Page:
"Now as always," a large newspaper advertisement proclaimed in major cities yesterday, "Delta is ready when you are." Another said "United Airlines is still flying. So you can keep flying, too."
The ads are designed to counteract news about the air traffic controllers' strike and to convince prospective travelers that they are likely to reach their destinations safely and with little difficulty.
Yesterday, the fifth day of the strike, the airlines continued to operate about 75 percent of their normal schedules and reported generally that traffic has begun picking up.
However, the nation's 300 commuter airlines, which operate a large portion of the shorter-haul routes nationwide, reported that passengers continued to stay away in large numbers. "It's possible some of the smaller carriers could be forced out of business," said Duane H. Ekedahl, president of the Commuter Airline Association of America.
"We're suffering," said a spokesman for Ransome Airlines, a Philadelphia-based commuter associated with USAir. "We're not getting passengers; some planes are taking off with nobody on them."
The commuter lines also are operating about three-quarters of their normal flights. Some industry observers suggested that the traveling public may not understand that the original and much-publicized government strike plan that would have grounded all flights under 500 miles was not put in effect by the Federal Aviation Administration.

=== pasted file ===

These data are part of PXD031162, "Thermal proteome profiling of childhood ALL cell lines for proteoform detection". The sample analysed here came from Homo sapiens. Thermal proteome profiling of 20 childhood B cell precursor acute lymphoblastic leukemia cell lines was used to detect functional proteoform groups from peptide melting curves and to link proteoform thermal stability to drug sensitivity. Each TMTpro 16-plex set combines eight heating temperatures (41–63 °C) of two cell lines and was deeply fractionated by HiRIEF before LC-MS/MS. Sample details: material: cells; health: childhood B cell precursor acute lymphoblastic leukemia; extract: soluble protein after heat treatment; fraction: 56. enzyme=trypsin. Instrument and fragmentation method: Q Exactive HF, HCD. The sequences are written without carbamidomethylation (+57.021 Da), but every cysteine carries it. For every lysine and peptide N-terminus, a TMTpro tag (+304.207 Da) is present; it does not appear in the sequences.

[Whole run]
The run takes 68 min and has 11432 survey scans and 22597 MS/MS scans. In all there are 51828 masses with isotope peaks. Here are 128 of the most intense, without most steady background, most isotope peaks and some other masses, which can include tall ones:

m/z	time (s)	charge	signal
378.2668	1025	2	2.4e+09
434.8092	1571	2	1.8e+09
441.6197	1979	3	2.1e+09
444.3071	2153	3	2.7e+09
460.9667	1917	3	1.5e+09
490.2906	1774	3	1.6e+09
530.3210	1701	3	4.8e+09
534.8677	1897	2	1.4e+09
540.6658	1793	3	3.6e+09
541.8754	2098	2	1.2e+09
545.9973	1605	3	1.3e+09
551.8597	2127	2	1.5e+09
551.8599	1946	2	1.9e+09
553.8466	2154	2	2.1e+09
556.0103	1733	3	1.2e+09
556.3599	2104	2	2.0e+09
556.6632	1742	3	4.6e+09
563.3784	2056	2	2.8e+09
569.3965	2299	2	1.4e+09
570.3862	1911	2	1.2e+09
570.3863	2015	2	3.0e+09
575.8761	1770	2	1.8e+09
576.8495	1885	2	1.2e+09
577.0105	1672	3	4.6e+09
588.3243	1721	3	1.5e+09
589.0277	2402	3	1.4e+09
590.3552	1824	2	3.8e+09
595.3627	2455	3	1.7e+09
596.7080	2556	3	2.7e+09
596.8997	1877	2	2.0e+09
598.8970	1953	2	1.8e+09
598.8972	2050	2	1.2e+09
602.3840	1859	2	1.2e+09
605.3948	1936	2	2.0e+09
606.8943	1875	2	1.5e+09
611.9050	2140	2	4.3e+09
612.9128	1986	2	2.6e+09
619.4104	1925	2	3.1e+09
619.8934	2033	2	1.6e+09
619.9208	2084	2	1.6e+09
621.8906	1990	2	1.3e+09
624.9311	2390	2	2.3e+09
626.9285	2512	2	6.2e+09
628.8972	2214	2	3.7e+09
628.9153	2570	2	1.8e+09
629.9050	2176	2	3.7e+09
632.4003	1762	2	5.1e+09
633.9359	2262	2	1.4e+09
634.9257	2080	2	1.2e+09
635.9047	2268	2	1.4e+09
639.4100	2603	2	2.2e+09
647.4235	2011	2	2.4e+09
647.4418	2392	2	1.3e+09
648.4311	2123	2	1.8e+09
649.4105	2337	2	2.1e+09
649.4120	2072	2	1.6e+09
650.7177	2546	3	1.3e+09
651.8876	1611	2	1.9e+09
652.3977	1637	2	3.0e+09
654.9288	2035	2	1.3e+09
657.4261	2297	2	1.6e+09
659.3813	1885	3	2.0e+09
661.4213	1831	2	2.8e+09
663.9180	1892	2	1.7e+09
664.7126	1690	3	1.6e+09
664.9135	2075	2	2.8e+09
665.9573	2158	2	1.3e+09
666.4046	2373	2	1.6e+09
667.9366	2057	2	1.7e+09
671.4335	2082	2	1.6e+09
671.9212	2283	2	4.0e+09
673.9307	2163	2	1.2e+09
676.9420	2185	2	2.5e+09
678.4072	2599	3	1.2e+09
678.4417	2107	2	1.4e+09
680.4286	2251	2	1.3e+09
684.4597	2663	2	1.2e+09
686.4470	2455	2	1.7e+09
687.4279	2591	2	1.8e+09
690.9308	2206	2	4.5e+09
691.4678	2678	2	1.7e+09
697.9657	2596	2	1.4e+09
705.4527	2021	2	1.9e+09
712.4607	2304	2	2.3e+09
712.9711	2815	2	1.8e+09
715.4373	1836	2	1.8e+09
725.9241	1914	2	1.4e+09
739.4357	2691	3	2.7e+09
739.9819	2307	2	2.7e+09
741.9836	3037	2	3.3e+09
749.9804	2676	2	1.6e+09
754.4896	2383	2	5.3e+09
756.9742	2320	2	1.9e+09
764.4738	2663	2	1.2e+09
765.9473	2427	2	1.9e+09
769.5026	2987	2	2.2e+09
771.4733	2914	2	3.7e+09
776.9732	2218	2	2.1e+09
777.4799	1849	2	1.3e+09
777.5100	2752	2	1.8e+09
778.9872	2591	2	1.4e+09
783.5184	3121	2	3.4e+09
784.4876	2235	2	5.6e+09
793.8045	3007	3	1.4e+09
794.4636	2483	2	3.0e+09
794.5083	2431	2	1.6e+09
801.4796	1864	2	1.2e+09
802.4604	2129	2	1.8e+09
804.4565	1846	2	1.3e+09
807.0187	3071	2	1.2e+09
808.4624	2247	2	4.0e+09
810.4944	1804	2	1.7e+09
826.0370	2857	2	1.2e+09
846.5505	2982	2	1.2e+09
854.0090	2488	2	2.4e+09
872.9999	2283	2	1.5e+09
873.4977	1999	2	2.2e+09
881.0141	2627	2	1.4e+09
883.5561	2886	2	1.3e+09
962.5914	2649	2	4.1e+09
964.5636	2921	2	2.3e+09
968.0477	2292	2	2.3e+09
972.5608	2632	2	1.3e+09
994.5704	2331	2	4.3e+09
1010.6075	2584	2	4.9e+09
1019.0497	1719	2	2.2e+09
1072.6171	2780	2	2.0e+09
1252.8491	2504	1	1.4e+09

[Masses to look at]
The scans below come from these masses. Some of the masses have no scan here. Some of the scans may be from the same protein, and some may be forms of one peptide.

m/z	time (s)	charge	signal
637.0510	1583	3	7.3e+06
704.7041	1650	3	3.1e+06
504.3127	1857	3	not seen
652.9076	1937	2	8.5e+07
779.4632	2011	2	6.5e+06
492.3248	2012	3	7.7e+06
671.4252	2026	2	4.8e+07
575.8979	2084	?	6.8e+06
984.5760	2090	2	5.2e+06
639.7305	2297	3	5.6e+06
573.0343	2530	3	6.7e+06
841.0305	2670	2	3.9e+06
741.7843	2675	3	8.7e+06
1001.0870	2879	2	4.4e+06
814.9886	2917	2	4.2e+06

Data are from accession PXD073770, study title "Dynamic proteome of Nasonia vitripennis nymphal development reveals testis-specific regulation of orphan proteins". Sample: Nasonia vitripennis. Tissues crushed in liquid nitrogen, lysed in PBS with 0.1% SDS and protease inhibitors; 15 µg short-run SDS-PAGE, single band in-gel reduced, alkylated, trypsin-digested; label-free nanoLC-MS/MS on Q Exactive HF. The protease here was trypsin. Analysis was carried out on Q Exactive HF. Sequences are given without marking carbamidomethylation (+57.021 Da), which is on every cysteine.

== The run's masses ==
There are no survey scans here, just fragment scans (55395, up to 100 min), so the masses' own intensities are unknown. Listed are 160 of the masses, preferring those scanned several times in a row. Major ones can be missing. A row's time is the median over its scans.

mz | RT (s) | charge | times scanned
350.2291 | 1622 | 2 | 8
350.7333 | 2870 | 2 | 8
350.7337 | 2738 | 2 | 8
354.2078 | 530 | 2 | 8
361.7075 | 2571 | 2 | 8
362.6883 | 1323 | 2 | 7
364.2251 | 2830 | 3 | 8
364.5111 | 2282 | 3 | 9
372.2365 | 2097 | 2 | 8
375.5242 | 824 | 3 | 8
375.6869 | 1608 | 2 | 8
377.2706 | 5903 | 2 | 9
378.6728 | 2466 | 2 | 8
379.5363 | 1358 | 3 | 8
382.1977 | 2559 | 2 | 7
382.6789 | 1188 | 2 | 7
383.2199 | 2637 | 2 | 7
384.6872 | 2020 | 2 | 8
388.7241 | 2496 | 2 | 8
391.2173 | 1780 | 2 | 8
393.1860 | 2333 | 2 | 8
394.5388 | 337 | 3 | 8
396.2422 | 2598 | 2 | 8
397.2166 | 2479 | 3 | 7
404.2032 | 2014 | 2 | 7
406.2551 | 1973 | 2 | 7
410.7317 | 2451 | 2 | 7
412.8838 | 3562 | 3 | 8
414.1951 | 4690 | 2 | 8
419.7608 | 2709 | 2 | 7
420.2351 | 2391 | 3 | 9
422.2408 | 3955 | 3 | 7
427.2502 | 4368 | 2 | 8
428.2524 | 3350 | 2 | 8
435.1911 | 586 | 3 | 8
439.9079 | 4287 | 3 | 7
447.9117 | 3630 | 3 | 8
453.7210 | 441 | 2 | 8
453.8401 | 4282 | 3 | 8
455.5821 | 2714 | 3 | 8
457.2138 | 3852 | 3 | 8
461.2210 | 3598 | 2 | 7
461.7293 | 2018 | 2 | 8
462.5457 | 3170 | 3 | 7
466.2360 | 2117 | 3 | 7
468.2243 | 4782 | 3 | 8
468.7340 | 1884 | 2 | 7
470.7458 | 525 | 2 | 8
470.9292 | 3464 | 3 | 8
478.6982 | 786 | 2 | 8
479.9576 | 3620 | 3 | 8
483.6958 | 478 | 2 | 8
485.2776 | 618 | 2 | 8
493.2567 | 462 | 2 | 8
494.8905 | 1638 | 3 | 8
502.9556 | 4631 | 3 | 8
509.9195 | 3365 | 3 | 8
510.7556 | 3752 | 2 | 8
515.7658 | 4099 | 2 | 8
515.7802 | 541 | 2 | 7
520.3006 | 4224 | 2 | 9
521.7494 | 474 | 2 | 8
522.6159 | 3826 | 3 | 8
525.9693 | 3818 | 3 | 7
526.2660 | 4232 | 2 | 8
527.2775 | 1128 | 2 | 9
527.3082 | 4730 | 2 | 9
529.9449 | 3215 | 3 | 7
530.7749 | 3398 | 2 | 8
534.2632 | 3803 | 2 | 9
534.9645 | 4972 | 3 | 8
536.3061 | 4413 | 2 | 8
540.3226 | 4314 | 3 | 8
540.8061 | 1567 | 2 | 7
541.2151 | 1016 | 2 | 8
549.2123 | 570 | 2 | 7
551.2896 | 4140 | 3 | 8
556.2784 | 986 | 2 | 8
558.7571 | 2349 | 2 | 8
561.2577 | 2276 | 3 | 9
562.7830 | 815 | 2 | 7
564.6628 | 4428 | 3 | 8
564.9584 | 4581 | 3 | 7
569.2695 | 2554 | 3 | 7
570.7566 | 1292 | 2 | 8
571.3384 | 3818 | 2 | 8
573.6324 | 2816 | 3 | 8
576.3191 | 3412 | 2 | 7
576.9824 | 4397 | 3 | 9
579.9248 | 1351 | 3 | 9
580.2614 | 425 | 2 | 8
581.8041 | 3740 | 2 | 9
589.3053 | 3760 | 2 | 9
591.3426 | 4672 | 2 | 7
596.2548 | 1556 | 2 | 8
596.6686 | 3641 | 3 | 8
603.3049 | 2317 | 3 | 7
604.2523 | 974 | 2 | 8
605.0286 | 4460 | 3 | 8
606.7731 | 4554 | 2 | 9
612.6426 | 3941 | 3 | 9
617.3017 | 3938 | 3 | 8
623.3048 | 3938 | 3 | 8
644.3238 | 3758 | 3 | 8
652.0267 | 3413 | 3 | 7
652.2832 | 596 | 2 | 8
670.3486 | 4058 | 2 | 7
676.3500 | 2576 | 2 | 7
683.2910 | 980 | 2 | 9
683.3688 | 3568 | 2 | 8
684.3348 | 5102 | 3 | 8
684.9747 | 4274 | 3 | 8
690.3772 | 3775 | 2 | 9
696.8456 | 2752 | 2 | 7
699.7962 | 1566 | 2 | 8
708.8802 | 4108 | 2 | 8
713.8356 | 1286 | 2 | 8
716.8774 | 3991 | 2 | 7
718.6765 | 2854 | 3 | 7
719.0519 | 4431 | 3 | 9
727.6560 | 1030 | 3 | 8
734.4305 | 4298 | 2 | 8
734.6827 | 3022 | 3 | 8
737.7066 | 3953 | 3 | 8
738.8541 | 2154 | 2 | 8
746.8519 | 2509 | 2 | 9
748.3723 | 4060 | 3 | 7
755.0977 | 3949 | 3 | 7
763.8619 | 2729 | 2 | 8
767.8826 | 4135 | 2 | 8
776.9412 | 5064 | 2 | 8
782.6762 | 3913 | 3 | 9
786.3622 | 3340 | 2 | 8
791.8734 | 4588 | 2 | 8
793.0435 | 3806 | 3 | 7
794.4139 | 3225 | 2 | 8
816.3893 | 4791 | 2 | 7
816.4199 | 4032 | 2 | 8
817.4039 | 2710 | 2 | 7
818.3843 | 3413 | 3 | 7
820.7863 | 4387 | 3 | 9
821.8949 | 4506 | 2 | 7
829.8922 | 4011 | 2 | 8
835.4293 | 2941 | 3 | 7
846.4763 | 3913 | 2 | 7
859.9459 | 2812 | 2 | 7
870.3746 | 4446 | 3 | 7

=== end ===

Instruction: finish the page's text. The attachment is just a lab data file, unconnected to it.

Even the so-called "50 percent" plan in effect for the nation's major airports is a misnomer in practical terms. While the FAA asked the airlines to cut their schedules by 50 percent, they also permitted them to ask FAA approval for additional flights. Approval is granted if the flights can be accomodated safely.
So far, the airlines have selected their flight schedules, with no government intervention, according to airline officials. "We cancel those flights that have the fewest number of people on them, those with the least demand," said David C. Frailey, American Airlines' vice president for public affairs.
On Tuesday, the airlines are to meet with government officials to discuss how to set operating schedules through the winter.
Failure of passengers to appear for flights cost as much as $3 million a day for some airlines, although some lost revenue will be offset by reduced costs.
On reduced schedules, airlines will save some money on fuel (which can account for one-third of operating costs), food and liquor, landing fees and travel agent commissions, according to Jon Ash, a vice president of Trans World Airlines Inc.
"Assuming passengers come back, I think the airlines are likely to do well," said Charles Barclay, Senate aviation subcommittee counsel. Noting that many airlines had been flying with too many empty seats, he suggested that some lines will lay off some employes and ground fuel-inefficient planes, "making profits on lower revenues."
Airlines, scaling back services even before the strike, have accelerated or introduced other cost-savings moves.
For instance, Pan American World Airways yesterday began seeking support from its employes for a 10 percent pay cut effective Sept. 1, with wages and salaries frozen until the end of 1982.
Eastern Airlines said 39 executives will take a 10 percent pay cut effective Aug. 16, and Braniff International laid off 1,500 employes.